Recall that we number positions in permutations starting from 0,
but the $n$-permutations consist of numbers from $\{1,2,\ldots,n\}$.
We have $\alpha_3=12121$ and the generation of $\{1,2,3\}$ is:
$$123\Arrow{1} 213 \Arrow{2} 312\Arrow{1} 132\Arrow{2} 231 \Arrow{1} 321$$
The generation of all 24 permutations of $\{1,2,3,4\}$ has the following structure.
$$1234\Arrow{\alpha_3} 3214\Arrow{3}4123 \Arrow{\alpha_3} 2143\Arrow{3}$$
$$ 3412 \Arrow{\alpha_3} 1432 \Arrow{3} 2341 \Arrow{\alpha_3} 4321$$
Usually the permutation generating algorithms produce each successive permutation by applying some kind of a basic operation. The sequence of this operations, corresponding to the permutation ordering, is called the generating sequence. It is treated as a word over the alphabet consisting of names of basic operations.
Assume the permutation of numbers $\{1,2,\ldots,n\}$ is stored in the table $\pi$, with positions numbered from zero. Our alphabet of basic operations is $\Sigma_n=\{1,2,\ldots,n-1\}$.
The symbol $i$ corresponds to the basic operation: reverse the prefix $\pi[0\dd i]$ of permutation $\pi$.
We define the sequence $\alpha_n$ as a prefix of size $n!-1$ of the following sequence $\rho\,=\,(\rho_1,\rho_2,\rho_3,\ldots )$, where $$\rho_k= \max \lbrace j \mid j! \ \mbox{is a divisor of}\ k \rbrace, \ \mbox{for}\ k\geq 1.$$ We have $\rho\,=\, 1\,2\,1\,2\,1\,3\,1\,2\,1\,2\,1\,3\, 1\,2\, \ldots$, $\rho_{12} = 3$, $\rho_{44} = 2$, $\rho_{13} = 1$.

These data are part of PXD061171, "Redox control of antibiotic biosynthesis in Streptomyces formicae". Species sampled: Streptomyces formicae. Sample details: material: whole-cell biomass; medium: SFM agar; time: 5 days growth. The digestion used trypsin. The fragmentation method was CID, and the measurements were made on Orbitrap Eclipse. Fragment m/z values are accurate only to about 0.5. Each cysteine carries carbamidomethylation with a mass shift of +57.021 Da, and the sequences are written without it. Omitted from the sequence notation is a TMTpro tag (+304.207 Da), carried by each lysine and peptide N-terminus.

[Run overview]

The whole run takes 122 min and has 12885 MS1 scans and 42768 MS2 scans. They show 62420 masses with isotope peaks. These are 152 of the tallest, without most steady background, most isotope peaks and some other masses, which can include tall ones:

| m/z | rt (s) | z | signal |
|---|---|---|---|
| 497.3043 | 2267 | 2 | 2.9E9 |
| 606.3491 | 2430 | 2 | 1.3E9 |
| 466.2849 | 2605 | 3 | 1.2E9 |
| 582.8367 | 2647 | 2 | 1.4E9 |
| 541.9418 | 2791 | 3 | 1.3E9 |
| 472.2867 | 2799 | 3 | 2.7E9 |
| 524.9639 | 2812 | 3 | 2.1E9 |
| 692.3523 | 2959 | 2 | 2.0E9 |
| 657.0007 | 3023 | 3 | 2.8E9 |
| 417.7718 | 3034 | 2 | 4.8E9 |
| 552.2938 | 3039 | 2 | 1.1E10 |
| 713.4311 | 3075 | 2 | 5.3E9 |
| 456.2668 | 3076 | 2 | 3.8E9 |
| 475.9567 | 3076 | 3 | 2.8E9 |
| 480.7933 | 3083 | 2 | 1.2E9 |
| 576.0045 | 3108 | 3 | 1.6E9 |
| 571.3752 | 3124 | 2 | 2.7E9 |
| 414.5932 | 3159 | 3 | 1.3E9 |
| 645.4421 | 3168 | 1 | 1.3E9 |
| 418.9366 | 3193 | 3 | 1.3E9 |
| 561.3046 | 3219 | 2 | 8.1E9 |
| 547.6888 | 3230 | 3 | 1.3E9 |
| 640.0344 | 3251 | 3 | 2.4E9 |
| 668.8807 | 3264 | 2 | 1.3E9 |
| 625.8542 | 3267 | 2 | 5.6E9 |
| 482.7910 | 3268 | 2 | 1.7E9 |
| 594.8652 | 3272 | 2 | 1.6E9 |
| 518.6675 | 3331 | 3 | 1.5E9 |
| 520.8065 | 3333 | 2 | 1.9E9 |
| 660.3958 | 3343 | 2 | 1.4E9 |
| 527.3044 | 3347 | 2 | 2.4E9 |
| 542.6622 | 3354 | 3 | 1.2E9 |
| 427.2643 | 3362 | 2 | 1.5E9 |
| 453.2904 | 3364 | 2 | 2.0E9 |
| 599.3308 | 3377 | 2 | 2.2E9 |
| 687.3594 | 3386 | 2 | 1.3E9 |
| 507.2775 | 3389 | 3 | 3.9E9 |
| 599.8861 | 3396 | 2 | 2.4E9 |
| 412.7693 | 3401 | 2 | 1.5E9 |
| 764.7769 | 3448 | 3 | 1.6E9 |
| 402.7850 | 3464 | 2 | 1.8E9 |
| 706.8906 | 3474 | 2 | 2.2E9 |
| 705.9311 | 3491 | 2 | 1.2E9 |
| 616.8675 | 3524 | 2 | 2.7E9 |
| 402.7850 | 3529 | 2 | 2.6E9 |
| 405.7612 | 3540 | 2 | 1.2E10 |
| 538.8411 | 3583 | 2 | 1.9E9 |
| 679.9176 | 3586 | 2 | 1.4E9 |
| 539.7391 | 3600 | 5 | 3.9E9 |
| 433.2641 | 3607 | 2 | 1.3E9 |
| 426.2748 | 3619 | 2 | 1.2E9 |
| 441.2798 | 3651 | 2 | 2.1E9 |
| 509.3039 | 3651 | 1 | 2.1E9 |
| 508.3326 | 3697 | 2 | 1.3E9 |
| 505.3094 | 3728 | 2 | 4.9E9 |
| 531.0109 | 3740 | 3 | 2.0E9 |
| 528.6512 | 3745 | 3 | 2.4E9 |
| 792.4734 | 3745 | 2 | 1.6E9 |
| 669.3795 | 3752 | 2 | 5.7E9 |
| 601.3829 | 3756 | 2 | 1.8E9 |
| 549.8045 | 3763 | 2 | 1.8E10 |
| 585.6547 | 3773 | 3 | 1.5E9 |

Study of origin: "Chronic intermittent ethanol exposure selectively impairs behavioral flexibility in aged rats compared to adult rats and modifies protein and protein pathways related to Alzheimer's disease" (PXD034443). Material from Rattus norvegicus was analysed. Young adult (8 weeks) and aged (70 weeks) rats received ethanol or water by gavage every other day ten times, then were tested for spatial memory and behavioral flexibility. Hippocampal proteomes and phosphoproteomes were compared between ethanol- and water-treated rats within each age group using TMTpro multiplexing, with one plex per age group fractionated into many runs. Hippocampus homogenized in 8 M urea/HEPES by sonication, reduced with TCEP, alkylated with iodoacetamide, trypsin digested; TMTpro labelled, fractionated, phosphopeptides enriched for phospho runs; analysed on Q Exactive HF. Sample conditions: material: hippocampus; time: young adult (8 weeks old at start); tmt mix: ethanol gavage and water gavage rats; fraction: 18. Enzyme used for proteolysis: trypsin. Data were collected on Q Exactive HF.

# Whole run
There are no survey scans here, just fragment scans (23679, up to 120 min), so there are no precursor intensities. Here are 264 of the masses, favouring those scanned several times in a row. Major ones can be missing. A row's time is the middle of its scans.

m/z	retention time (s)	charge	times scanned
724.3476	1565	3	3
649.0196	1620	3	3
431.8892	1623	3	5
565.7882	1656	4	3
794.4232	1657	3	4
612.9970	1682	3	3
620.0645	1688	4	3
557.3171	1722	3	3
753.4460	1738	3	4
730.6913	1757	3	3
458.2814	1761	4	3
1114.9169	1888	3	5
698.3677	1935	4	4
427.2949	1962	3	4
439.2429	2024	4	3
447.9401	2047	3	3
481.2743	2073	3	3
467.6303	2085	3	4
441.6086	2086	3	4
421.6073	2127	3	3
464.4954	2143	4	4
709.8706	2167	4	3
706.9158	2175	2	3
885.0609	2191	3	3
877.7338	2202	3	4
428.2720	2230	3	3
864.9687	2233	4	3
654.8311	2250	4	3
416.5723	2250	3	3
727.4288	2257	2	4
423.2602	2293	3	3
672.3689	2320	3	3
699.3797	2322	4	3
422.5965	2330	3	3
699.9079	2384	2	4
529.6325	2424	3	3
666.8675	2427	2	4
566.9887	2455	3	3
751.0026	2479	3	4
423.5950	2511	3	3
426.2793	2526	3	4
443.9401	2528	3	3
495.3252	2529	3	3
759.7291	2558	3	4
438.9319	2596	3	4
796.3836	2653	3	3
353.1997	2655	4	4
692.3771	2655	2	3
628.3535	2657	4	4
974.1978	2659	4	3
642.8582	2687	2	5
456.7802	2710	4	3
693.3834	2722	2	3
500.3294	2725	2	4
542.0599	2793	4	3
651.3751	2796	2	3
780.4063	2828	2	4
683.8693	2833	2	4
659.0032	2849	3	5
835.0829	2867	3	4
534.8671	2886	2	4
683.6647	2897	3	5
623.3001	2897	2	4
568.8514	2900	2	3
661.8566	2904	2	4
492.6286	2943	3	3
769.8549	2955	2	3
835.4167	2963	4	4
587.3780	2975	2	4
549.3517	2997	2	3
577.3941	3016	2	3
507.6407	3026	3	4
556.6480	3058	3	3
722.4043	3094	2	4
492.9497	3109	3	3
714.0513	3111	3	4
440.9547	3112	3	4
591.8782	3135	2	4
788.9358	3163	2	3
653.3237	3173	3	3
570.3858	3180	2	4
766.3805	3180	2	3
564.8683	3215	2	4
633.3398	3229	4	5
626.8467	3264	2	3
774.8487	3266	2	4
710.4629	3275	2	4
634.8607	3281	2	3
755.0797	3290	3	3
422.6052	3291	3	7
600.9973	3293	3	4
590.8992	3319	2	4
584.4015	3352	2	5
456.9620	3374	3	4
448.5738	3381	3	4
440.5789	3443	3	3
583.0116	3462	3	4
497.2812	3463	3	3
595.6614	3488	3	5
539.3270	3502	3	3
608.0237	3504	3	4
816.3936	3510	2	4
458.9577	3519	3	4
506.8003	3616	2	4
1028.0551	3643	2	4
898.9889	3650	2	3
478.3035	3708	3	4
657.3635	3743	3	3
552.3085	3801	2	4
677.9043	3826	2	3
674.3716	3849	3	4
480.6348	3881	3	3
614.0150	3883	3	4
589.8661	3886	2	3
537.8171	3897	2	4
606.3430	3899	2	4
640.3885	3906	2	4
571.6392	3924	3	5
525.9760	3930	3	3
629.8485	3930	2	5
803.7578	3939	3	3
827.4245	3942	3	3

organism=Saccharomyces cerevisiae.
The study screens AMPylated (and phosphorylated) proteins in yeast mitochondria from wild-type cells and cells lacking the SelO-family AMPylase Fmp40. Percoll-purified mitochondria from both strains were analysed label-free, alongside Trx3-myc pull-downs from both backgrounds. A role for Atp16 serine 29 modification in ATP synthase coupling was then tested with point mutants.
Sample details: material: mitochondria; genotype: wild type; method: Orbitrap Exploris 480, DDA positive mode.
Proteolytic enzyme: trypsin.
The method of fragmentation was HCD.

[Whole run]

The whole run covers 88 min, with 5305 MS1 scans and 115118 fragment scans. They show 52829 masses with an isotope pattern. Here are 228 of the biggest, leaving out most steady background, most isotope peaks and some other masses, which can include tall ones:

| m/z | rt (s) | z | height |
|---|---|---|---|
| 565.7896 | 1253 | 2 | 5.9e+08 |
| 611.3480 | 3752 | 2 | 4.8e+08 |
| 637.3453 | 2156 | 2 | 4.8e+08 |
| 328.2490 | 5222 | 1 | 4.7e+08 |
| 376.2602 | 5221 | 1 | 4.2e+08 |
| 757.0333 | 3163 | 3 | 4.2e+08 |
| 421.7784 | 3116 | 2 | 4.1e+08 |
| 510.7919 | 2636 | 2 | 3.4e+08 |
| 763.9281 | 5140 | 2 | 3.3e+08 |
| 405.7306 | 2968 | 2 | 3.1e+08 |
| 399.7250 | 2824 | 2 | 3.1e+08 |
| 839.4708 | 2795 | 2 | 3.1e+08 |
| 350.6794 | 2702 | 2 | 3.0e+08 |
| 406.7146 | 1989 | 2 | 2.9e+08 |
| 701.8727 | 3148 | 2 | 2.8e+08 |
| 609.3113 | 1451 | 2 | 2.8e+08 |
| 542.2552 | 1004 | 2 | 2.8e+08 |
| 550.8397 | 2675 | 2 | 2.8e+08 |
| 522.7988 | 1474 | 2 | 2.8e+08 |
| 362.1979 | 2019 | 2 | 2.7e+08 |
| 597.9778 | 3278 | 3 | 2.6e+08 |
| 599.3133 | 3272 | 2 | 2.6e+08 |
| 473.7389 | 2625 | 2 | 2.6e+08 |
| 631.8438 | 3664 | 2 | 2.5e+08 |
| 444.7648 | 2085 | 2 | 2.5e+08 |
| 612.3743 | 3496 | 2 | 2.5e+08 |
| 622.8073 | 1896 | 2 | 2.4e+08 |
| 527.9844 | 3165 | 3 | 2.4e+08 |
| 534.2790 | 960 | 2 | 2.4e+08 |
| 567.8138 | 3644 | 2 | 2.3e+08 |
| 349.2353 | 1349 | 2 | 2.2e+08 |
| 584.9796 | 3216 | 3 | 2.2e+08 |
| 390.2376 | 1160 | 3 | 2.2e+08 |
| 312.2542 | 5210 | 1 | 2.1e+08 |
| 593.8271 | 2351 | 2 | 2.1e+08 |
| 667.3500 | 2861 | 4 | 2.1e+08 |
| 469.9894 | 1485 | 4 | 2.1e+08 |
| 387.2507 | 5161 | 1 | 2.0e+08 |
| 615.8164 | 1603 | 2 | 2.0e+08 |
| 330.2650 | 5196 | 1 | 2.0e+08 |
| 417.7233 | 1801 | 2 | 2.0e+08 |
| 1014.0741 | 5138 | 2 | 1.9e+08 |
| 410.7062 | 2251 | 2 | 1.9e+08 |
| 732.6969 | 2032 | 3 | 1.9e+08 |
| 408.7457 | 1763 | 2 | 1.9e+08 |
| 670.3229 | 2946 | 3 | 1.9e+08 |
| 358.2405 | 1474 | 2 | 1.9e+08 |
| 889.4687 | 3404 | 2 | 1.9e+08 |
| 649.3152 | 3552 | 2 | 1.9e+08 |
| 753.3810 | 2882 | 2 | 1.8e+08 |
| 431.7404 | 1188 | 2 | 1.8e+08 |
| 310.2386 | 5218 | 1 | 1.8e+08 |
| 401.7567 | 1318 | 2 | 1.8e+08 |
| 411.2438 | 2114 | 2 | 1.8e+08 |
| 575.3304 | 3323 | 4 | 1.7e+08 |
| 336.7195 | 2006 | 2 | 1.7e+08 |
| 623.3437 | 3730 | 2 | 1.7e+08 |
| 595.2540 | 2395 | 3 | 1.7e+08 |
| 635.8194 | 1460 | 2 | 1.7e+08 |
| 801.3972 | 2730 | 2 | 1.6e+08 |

$\alpha_n$ is a generating sequence: starting from the id-permutation $\pi=(\pi_0,\pi_1,\pi_2,\ldots,\pi_{n-1})\,=\, (1,2,\ldots,n),$ and consecutively applying operations from $\alpha_n$ all $n$-permutations are generated, each exactly once.
We consider compression in terms of straight-line programs. A straight-line program, briefly SLP, is a context-free grammar that produces a single word $w$ over a given alphabet $\Sigma$.
An SLP can be also defined as a sequence of recurrences (equations), using operations of concatenation of words. Compression by straight-line programs is also called Grammar-Based Compression.